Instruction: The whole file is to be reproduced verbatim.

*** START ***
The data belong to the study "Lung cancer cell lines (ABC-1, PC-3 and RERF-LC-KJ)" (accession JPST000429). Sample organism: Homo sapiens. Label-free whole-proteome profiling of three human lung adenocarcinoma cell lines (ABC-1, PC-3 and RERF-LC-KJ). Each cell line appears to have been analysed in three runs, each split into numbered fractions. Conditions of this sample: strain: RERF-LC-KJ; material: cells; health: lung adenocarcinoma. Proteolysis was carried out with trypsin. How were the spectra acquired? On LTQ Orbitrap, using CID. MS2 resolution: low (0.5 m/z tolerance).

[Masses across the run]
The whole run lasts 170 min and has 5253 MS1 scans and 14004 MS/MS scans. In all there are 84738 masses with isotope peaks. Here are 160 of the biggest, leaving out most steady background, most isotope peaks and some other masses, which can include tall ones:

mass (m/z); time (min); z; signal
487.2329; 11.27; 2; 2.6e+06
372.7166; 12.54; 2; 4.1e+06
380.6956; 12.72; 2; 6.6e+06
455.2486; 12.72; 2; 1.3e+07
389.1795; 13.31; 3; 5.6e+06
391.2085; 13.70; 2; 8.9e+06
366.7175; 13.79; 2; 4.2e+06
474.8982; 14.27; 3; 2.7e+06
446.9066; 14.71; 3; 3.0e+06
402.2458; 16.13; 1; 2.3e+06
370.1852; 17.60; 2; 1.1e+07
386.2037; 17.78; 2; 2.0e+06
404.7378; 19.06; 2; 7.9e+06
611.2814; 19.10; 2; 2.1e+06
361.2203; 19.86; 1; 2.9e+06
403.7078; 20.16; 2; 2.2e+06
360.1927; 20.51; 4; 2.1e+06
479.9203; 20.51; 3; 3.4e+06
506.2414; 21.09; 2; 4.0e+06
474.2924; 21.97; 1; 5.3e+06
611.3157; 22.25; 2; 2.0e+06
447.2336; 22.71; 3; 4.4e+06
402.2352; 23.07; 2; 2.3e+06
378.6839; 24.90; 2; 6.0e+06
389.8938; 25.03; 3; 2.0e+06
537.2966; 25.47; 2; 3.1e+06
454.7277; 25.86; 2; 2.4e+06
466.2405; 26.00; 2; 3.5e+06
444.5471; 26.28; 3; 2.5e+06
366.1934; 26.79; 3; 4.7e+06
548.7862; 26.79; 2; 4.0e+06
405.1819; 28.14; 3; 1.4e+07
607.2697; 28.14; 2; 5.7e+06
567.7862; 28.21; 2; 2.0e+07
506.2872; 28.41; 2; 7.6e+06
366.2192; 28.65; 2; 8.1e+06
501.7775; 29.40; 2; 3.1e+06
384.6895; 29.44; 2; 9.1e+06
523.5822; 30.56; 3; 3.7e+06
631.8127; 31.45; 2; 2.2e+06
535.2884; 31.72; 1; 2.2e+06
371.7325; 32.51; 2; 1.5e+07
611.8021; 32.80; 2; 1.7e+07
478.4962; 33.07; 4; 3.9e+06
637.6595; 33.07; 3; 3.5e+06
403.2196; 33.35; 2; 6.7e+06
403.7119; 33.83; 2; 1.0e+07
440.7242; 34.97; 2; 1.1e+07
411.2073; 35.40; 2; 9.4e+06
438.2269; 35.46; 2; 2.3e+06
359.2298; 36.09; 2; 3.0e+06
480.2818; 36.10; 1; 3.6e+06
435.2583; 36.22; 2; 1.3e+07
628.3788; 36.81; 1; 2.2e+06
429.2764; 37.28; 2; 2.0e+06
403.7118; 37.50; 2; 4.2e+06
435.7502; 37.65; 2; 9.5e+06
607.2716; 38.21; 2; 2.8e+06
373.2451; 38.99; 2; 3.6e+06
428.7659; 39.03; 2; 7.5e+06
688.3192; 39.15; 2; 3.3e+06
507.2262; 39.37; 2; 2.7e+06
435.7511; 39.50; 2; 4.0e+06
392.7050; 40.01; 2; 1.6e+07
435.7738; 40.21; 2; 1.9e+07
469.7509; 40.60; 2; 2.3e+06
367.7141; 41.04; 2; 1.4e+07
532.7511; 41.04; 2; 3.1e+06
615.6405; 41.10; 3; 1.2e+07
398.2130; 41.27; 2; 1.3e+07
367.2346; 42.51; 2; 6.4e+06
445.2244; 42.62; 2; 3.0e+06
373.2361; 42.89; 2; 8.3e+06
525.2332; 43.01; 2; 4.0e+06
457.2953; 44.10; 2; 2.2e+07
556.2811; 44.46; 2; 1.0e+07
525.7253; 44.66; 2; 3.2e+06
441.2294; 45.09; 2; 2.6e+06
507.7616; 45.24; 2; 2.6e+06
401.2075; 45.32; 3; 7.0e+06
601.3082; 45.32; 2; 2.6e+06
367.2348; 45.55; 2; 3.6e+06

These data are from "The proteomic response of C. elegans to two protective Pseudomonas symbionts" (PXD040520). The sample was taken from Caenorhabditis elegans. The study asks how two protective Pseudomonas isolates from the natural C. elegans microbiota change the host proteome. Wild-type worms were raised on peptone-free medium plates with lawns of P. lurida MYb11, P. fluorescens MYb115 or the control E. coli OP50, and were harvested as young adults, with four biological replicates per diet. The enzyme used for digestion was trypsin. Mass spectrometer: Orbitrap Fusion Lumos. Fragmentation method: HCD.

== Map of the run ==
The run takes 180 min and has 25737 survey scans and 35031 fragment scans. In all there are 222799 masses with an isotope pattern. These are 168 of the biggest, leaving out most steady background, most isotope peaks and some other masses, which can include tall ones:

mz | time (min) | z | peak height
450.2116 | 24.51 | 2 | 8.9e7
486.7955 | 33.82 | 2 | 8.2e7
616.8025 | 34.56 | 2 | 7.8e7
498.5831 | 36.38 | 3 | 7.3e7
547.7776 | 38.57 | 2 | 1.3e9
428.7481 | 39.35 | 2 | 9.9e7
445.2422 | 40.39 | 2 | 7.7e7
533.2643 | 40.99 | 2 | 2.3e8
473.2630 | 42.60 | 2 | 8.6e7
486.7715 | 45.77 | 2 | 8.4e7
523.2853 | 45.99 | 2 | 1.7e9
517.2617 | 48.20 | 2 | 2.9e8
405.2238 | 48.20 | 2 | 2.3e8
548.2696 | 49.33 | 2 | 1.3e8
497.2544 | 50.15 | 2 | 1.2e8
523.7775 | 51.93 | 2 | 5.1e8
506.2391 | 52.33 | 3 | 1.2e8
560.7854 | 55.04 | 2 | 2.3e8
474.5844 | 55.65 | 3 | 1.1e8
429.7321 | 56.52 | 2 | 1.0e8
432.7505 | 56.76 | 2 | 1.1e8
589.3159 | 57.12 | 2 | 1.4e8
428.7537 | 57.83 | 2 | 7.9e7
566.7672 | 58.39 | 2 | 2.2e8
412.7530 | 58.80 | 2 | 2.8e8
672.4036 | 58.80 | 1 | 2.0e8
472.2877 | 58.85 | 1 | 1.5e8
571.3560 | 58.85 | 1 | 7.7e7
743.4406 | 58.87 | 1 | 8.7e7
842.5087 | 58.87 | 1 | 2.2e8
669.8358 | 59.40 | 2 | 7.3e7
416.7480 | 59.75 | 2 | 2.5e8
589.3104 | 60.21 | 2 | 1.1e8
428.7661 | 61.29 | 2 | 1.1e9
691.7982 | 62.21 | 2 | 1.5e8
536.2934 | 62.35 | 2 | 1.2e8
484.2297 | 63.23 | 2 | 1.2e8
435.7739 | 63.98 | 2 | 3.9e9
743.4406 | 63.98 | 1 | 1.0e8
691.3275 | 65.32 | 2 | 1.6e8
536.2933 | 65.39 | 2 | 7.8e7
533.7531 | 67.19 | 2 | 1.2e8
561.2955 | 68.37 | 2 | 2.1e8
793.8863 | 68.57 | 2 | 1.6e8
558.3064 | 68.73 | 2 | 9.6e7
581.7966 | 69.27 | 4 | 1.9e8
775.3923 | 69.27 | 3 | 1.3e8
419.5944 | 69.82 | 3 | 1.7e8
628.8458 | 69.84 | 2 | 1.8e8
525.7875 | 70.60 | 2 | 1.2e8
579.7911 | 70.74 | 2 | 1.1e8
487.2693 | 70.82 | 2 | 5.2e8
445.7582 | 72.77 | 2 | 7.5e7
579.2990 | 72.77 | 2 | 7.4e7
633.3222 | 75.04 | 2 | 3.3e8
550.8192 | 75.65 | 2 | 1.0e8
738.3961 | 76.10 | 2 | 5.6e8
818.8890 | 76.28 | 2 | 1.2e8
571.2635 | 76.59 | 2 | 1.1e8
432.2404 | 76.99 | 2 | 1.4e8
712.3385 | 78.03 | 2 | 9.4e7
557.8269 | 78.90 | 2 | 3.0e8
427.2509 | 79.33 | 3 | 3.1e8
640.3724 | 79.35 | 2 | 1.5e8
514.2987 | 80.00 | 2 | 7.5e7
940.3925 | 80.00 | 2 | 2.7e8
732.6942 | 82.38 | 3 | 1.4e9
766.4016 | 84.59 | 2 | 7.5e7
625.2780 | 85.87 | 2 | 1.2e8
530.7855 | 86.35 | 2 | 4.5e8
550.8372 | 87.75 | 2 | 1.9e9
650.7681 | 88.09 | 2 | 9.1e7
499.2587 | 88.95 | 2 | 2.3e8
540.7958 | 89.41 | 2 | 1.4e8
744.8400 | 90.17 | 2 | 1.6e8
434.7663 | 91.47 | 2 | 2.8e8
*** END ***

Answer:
The data belong to the study "Lung cancer cell lines (ABC-1, PC-3 and RERF-LC-KJ)" (accession JPST000429). Sample organism: Homo sapiens. Label-free whole-proteome profiling of three human lung adenocarcinoma cell lines (ABC-1, PC-3 and RERF-LC-KJ). Each cell line appears to have been analysed in three runs, each split into numbered fractions. Conditions of this sample: strain: RERF-LC-KJ; material: cells; health: lung adenocarcinoma. Proteolysis was carried out with trypsin. How were the spectra acquired? On LTQ Orbitrap, using CID. MS2 resolution: low (0.5 m/z tolerance).

[Masses across the run]
The whole run lasts 170 min and has 5253 MS1 scans and 14004 MS/MS scans. In all there are 84738 masses with isotope peaks. Here are 160 of the biggest, leaving out most steady background, most isotope peaks and some other masses, which can include tall ones:

mass (m/z); time (min); z; signal
487.2329; 11.27; 2; 2.6e+06
372.7166; 12.54; 2; 4.1e+06
380.6956; 12.72; 2; 6.6e+06
455.2486; 12.72; 2; 1.3e+07
389.1795; 13.31; 3; 5.6e+06
391.2085; 13.70; 2; 8.9e+06
366.7175; 13.79; 2; 4.2e+06
474.8982; 14.27; 3; 2.7e+06
446.9066; 14.71; 3; 3.0e+06
402.2458; 16.13; 1; 2.3e+06
370.1852; 17.60; 2; 1.1e+07
386.2037; 17.78; 2; 2.0e+06
404.7378; 19.06; 2; 7.9e+06
611.2814; 19.10; 2; 2.1e+06
361.2203; 19.86; 1; 2.9e+06
403.7078; 20.16; 2; 2.2e+06
360.1927; 20.51; 4; 2.1e+06
479.9203; 20.51; 3; 3.4e+06
506.2414; 21.09; 2; 4.0e+06
474.2924; 21.97; 1; 5.3e+06
611.3157; 22.25; 2; 2.0e+06
447.2336; 22.71; 3; 4.4e+06
402.2352; 23.07; 2; 2.3e+06
378.6839; 24.90; 2; 6.0e+06
389.8938; 25.03; 3; 2.0e+06
537.2966; 25.47; 2; 3.1e+06
454.7277; 25.86; 2; 2.4e+06
466.2405; 26.00; 2; 3.5e+06
444.5471; 26.28; 3; 2.5e+06
366.1934; 26.79; 3; 4.7e+06
548.7862; 26.79; 2; 4.0e+06
405.1819; 28.14; 3; 1.4e+07
607.2697; 28.14; 2; 5.7e+06
567.7862; 28.21; 2; 2.0e+07
506.2872; 28.41; 2; 7.6e+06
366.2192; 28.65; 2; 8.1e+06
501.7775; 29.40; 2; 3.1e+06
384.6895; 29.44; 2; 9.1e+06
523.5822; 30.56; 3; 3.7e+06
631.8127; 31.45; 2; 2.2e+06
535.2884; 31.72; 1; 2.2e+06
371.7325; 32.51; 2; 1.5e+07
611.8021; 32.80; 2; 1.7e+07
478.4962; 33.07; 4; 3.9e+06
637.6595; 33.07; 3; 3.5e+06
403.2196; 33.35; 2; 6.7e+06
403.7119; 33.83; 2; 1.0e+07
440.7242; 34.97; 2; 1.1e+07
411.2073; 35.40; 2; 9.4e+06
438.2269; 35.46; 2; 2.3e+06
359.2298; 36.09; 2; 3.0e+06
480.2818; 36.10; 1; 3.6e+06
435.2583; 36.22; 2; 1.3e+07
628.3788; 36.81; 1; 2.2e+06
429.2764; 37.28; 2; 2.0e+06
403.7118; 37.50; 2; 4.2e+06
435.7502; 37.65; 2; 9.5e+06
607.2716; 38.21; 2; 2.8e+06
373.2451; 38.99; 2; 3.6e+06
428.7659; 39.03; 2; 7.5e+06
688.3192; 39.15; 2; 3.3e+06
507.2262; 39.37; 2; 2.7e+06
435.7511; 39.50; 2; 4.0e+06
392.7050; 40.01; 2; 1.6e+07
435.7738; 40.21; 2; 1.9e+07
469.7509; 40.60; 2; 2.3e+06
367.7141; 41.04; 2; 1.4e+07
532.7511; 41.04; 2; 3.1e+06
615.6405; 41.10; 3; 1.2e+07
398.2130; 41.27; 2; 1.3e+07
367.2346; 42.51; 2; 6.4e+06
445.2244; 42.62; 2; 3.0e+06
373.2361; 42.89; 2; 8.3e+06
525.2332; 43.01; 2; 4.0e+06
457.2953; 44.10; 2; 2.2e+07
556.2811; 44.46; 2; 1.0e+07
525.7253; 44.66; 2; 3.2e+06
441.2294; 45.09; 2; 2.6e+06
507.7616; 45.24; 2; 2.6e+06
401.2075; 45.32; 3; 7.0e+06
601.3082; 45.32; 2; 2.6e+06
367.2348; 45.55; 2; 3.6e+06

These data are from "The proteomic response of C. elegans to two protective Pseudomonas symbionts" (PXD040520). The sample was taken from Caenorhabditis elegans. The study asks how two protective Pseudomonas isolates from the natural C. elegans microbiota change the host proteome. Wild-type worms were raised on peptone-free medium plates with lawns of P. lurida MYb11, P. fluorescens MYb115 or the control E. coli OP50, and were harvested as young adults, with four biological replicates per diet. The enzyme used for digestion was trypsin. Mass spectrometer: Orbitrap Fusion Lumos. Fragmentation method: HCD.

== Map of the run ==
The run takes 180 min and has 25737 survey scans and 35031 fragment scans. In all there are 222799 masses with an isotope pattern. These are 168 of the biggest, leaving out most steady background, most isotope peaks and some other masses, which can include tall ones:

mz | time (min) | z | peak height
450.2116 | 24.51 | 2 | 8.9e7
486.7955 | 33.82 | 2 | 8.2e7
616.8025 | 34.56 | 2 | 7.8e7
498.5831 | 36.38 | 3 | 7.3e7
547.7776 | 38.57 | 2 | 1.3e9
428.7481 | 39.35 | 2 | 9.9e7
445.2422 | 40.39 | 2 | 7.7e7
533.2643 | 40.99 | 2 | 2.3e8
473.2630 | 42.60 | 2 | 8.6e7
486.7715 | 45.77 | 2 | 8.4e7
523.2853 | 45.99 | 2 | 1.7e9
517.2617 | 48.20 | 2 | 2.9e8
405.2238 | 48.20 | 2 | 2.3e8
548.2696 | 49.33 | 2 | 1.3e8
497.2544 | 50.15 | 2 | 1.2e8
523.7775 | 51.93 | 2 | 5.1e8
506.2391 | 52.33 | 3 | 1.2e8
560.7854 | 55.04 | 2 | 2.3e8
474.5844 | 55.65 | 3 | 1.1e8
429.7321 | 56.52 | 2 | 1.0e8
432.7505 | 56.76 | 2 | 1.1e8
589.3159 | 57.12 | 2 | 1.4e8
428.7537 | 57.83 | 2 | 7.9e7
566.7672 | 58.39 | 2 | 2.2e8
412.7530 | 58.80 | 2 | 2.8e8
672.4036 | 58.80 | 1 | 2.0e8
472.2877 | 58.85 | 1 | 1.5e8
571.3560 | 58.85 | 1 | 7.7e7
743.4406 | 58.87 | 1 | 8.7e7
842.5087 | 58.87 | 1 | 2.2e8
669.8358 | 59.40 | 2 | 7.3e7
416.7480 | 59.75 | 2 | 2.5e8
589.3104 | 60.21 | 2 | 1.1e8
428.7661 | 61.29 | 2 | 1.1e9
691.7982 | 62.21 | 2 | 1.5e8
536.2934 | 62.35 | 2 | 1.2e8
484.2297 | 63.23 | 2 | 1.2e8
435.7739 | 63.98 | 2 | 3.9e9
743.4406 | 63.98 | 1 | 1.0e8
691.3275 | 65.32 | 2 | 1.6e8
536.2933 | 65.39 | 2 | 7.8e7
533.7531 | 67.19 | 2 | 1.2e8
561.2955 | 68.37 | 2 | 2.1e8
793.8863 | 68.57 | 2 | 1.6e8
558.3064 | 68.73 | 2 | 9.6e7
581.7966 | 69.27 | 4 | 1.9e8
775.3923 | 69.27 | 3 | 1.3e8
419.5944 | 69.82 | 3 | 1.7e8
628.8458 | 69.84 | 2 | 1.8e8
525.7875 | 70.60 | 2 | 1.2e8
579.7911 | 70.74 | 2 | 1.1e8
487.2693 | 70.82 | 2 | 5.2e8
445.7582 | 72.77 | 2 | 7.5e7
579.2990 | 72.77 | 2 | 7.4e7
633.3222 | 75.04 | 2 | 3.3e8
550.8192 | 75.65 | 2 | 1.0e8
738.3961 | 76.10 | 2 | 5.6e8
818.8890 | 76.28 | 2 | 1.2e8
571.2635 | 76.59 | 2 | 1.1e8
432.2404 | 76.99 | 2 | 1.4e8
712.3385 | 78.03 | 2 | 9.4e7
557.8269 | 78.90 | 2 | 3.0e8
427.2509 | 79.33 | 3 | 3.1e8
640.3724 | 79.35 | 2 | 1.5e8
514.2987 | 80.00 | 2 | 7.5e7
940.3925 | 80.00 | 2 | 2.7e8
732.6942 | 82.38 | 3 | 1.4e9
766.4016 | 84.59 | 2 | 7.5e7
625.2780 | 85.87 | 2 | 1.2e8
530.7855 | 86.35 | 2 | 4.5e8
550.8372 | 87.75 | 2 | 1.9e9
650.7681 | 88.09 | 2 | 9.1e7
499.2587 | 88.95 | 2 | 2.3e8
540.7958 | 89.41 | 2 | 1.4e8
744.8400 | 90.17 | 2 | 1.6e8
434.7663 | 91.47 | 2 | 2.8e8